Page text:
Clarity in the need to repeal Certificate of Need laws

Clarity from leaders is a wonderful thing. It shows they know what they want to do, and that they have the courage of their convictions to explain it plainly.

Clarity is evident in the final report of the Georgia Senate’s Study Committee on Certificate of Need Reform, chaired by Sen. Greg Dolezal, R-Cumming. The directive is short and sweet: “the Study Committee recommends that Georgia’s CON laws should be repealed in their entirety.”


Similarly clear is the committee’s concise summary of its findings justifying that recommendation:

“Based upon the testimony, research presented, and information received, the (committee) has found that the problem which Georgia’s CON laws were intended to combat no longer exists. The CON process is used by market incumbents to prevent competition and deny patients the benefits therefrom. The CON laws prevent the citizens of Georgia from benefiting from advances in health care delivery, especially in rural communities.”

Amen to all that, too.

Let’s go through those findings. But first, for those who need a refresher: CON laws require state approval for various types of healthcare facilities, equipment and services. They also give existing providers a “competitor’s veto”: They can object to a CON application, effectively turning it into a lawsuit – making it costlier and more time-consuming to pursue, and ultimately more likely to be rejected.

These laws block not only new hospitals from being built, but new surgery centers, imaging centers, childbirth facilities and others. In a state where access to care is lacking, these laws stand in the way of making care more accessible and affordable.Given all that, what exactly was the problem CON laws were supposed to address, and why does it no longer exist?

State CON laws came from a federal mandate in the 1970s. At the time, Washington largely picked up the tab for new hospital facilities and pricey medical equipment, and it wanted to ensure it was spending tax dollars wisely. Officials also worried that more facilities would lead to more care being provided unnecessarily – that “in an insured population, a hospital bed built is a hospital bed filled.”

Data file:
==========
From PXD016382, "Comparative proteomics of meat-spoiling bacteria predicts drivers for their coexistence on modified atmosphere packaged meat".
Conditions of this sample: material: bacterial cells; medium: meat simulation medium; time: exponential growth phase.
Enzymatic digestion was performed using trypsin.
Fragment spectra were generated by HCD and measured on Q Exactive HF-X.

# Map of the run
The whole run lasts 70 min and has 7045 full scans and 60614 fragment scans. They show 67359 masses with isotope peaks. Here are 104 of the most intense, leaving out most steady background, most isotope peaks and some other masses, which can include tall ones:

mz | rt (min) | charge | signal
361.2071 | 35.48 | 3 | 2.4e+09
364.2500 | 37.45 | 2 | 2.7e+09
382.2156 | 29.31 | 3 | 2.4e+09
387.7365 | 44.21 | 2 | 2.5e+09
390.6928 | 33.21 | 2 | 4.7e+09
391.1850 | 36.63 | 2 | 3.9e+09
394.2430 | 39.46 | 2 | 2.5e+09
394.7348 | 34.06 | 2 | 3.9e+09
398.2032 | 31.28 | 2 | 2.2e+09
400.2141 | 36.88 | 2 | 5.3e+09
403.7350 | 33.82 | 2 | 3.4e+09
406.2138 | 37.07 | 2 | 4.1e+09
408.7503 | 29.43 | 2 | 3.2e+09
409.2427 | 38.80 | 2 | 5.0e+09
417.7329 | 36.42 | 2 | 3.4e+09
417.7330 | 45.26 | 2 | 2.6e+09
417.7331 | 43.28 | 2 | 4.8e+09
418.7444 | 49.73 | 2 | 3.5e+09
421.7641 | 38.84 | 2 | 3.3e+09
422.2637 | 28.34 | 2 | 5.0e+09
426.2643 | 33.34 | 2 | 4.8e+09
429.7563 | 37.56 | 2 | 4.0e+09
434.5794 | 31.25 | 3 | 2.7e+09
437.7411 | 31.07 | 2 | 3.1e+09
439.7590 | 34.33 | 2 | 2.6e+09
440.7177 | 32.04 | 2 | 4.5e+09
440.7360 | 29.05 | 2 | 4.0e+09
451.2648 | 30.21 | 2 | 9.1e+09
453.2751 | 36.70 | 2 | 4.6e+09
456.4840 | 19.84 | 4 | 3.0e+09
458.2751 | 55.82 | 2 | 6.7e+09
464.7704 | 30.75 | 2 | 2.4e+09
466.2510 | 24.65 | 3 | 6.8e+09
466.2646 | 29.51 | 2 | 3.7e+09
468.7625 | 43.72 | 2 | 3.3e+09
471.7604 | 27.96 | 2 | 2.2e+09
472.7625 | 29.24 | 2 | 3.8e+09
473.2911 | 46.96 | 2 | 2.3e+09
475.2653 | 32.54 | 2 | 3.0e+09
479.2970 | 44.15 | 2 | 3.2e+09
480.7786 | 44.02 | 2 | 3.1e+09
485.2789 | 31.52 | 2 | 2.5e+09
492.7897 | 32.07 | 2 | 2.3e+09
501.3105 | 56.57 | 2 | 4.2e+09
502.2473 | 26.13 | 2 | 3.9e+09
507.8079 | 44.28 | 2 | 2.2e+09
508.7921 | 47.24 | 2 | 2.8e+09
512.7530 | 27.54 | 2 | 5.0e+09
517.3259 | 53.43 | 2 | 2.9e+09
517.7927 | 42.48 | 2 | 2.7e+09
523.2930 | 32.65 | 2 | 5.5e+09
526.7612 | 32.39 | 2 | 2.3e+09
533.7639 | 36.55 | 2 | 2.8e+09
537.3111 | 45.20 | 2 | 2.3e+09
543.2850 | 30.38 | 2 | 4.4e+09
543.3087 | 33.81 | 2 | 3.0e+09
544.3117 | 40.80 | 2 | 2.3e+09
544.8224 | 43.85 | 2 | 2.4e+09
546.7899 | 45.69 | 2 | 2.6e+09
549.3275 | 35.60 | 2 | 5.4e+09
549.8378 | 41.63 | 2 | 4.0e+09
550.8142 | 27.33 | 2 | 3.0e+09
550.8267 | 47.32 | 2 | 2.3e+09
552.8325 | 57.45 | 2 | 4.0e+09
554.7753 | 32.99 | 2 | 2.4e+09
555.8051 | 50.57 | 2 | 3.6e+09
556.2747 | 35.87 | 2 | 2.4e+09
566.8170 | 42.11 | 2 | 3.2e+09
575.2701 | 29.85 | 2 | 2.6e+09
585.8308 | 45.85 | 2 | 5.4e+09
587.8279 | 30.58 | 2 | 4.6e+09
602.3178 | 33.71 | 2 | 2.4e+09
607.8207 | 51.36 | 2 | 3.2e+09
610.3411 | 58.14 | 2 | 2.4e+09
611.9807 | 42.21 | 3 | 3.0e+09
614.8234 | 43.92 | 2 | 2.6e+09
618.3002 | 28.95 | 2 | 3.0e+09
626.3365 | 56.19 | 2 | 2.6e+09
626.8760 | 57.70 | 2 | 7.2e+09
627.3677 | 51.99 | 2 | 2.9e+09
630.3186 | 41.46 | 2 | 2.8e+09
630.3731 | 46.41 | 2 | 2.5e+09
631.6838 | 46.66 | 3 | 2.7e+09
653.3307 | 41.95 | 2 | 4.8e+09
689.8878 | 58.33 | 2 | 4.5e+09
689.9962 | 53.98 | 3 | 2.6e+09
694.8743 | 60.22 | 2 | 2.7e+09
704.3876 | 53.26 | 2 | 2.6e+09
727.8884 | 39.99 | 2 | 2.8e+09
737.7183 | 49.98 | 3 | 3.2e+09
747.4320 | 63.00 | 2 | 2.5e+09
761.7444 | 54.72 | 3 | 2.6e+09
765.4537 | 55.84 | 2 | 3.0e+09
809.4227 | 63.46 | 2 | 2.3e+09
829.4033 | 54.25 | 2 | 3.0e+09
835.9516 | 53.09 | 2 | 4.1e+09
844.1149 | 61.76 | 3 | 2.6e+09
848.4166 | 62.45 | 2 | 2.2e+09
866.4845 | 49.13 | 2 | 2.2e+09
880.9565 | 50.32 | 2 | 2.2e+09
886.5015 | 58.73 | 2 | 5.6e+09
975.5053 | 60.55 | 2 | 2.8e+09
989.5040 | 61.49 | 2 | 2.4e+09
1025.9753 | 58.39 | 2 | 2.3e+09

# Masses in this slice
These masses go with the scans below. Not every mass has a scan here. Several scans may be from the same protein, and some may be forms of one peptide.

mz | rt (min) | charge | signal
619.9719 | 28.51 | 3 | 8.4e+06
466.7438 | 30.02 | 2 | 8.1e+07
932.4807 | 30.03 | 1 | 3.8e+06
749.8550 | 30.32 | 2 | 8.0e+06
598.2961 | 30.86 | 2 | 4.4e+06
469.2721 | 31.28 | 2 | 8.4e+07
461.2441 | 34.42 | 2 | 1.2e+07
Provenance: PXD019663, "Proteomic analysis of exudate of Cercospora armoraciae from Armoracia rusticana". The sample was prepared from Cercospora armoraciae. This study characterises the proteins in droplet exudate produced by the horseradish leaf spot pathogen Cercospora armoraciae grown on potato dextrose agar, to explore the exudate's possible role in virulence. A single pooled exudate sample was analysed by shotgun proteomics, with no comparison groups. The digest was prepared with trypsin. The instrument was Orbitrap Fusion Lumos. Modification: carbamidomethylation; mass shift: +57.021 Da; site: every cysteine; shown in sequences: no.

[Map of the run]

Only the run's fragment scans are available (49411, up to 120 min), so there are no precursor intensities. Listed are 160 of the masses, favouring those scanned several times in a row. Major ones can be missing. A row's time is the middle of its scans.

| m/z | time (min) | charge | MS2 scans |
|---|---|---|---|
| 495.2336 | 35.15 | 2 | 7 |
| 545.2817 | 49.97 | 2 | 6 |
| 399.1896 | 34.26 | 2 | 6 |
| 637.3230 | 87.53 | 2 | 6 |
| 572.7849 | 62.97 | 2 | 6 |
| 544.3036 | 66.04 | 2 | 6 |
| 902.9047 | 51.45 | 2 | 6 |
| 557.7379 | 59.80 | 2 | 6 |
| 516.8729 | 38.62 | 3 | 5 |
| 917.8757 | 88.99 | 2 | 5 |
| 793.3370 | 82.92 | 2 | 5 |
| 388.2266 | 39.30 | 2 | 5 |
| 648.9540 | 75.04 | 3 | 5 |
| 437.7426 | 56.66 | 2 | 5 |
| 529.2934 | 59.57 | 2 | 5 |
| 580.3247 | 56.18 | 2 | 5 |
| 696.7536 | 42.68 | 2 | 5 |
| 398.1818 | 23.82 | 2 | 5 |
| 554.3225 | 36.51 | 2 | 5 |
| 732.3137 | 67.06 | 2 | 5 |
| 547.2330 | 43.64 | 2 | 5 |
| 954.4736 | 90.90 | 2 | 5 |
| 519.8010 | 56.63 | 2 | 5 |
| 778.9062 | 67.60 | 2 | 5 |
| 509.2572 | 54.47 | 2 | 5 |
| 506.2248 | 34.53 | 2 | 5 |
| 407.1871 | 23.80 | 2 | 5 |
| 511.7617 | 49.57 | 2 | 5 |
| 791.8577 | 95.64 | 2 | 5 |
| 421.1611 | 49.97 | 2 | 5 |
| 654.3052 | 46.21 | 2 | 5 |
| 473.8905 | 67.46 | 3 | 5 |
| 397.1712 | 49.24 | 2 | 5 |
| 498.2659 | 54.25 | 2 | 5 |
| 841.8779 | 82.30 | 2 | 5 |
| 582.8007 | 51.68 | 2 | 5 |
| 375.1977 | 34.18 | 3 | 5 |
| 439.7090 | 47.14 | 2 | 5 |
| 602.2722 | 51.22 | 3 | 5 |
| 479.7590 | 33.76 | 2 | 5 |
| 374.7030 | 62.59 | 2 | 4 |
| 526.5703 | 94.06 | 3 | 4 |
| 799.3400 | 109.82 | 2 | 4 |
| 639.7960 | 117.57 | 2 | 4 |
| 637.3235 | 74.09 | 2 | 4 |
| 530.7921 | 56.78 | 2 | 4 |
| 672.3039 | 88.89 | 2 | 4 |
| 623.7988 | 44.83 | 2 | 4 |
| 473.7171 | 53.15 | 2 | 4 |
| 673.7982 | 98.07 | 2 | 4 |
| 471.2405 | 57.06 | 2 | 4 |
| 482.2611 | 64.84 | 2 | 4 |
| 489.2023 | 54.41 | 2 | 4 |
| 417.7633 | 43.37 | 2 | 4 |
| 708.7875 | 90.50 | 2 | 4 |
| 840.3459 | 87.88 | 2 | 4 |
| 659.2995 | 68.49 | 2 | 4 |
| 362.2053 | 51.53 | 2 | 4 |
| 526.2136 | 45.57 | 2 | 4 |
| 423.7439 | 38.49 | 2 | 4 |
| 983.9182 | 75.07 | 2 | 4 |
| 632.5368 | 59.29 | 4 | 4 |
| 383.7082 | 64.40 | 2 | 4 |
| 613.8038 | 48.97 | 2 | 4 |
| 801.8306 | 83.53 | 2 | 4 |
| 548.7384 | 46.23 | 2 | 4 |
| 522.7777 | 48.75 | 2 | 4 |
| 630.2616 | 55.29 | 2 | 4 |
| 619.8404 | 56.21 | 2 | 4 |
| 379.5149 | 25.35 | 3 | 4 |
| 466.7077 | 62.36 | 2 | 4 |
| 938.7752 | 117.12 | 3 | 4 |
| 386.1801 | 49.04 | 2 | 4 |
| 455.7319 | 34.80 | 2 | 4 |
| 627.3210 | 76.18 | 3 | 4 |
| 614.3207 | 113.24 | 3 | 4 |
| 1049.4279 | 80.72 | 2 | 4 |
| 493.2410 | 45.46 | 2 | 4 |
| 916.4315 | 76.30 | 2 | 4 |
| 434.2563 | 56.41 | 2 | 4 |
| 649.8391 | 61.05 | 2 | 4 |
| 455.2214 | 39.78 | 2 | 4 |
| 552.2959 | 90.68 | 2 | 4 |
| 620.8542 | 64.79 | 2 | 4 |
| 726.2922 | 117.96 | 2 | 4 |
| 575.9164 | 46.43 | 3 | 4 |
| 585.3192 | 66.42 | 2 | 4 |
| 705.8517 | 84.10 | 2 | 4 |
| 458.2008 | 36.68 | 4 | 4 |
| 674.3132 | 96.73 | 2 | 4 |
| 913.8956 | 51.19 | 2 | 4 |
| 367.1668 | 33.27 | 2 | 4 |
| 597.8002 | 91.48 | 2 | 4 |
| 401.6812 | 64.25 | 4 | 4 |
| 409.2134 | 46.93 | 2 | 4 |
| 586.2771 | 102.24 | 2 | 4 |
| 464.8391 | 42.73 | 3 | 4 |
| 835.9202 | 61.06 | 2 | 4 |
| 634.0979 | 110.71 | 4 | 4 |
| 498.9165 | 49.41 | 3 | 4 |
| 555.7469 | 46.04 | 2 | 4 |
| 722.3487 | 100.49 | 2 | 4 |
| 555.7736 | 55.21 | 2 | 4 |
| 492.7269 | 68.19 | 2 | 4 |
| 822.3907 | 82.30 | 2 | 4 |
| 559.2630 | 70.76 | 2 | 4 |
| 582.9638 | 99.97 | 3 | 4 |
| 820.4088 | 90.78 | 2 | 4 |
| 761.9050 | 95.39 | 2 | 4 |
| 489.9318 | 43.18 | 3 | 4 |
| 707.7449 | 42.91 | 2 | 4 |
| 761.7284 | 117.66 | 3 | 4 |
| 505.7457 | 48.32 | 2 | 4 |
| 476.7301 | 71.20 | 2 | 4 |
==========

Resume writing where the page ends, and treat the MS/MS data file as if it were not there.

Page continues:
But that’s not how we finance new healthcare facilities anymore, and Congress repealed its mandate for states to have CON laws in 1986. Yet, most states still maintain these laws.

So the problem CON laws were meant to solve no longer plagues us. Today, private capital backs most proposed new facilities. Why not let investors invest? 

Defenders of CON laws like to say the healthcare industry is different from others, that it wouldn’t be economically viable for hospitals and other providers to compete with one another rather than focusing on their patients. But the only reason this even seems true is the existence of CON laws.

If any other industry had laws protecting its members from new entrants, that industry, too, would argue that its economics didn’t allow for more providers. It might even adopt some of the same practices – such as opaque pricing and aggressive vertical consolidation – that make healthcare appear to be a vulnerable industry. The arguments in defense of CON are circular.

All of this denies patients the benefits of healthcare advances, particularly in rural communities. It has become so expensive and time-consuming to file a CON application that the bar for even trying to build something new has become too high. Rural communities don’t offer the critical mass of potential patients to make an application worth the risk. And it’s not as if CON laws have prevented a spate of rural hospital closings over the past decade-plus.

So, rather than protecting what rural communities have, CON laws mostly just make it less likely they’ll get anything new.

The Senate passed a modest CON repeal bill earlier this year, only to see it idle in the House. The House also has a CON study committee this year, and its report is due soon. If it has the same inspired clarity as the Senate’s report, Georgia patients may finally get some new options.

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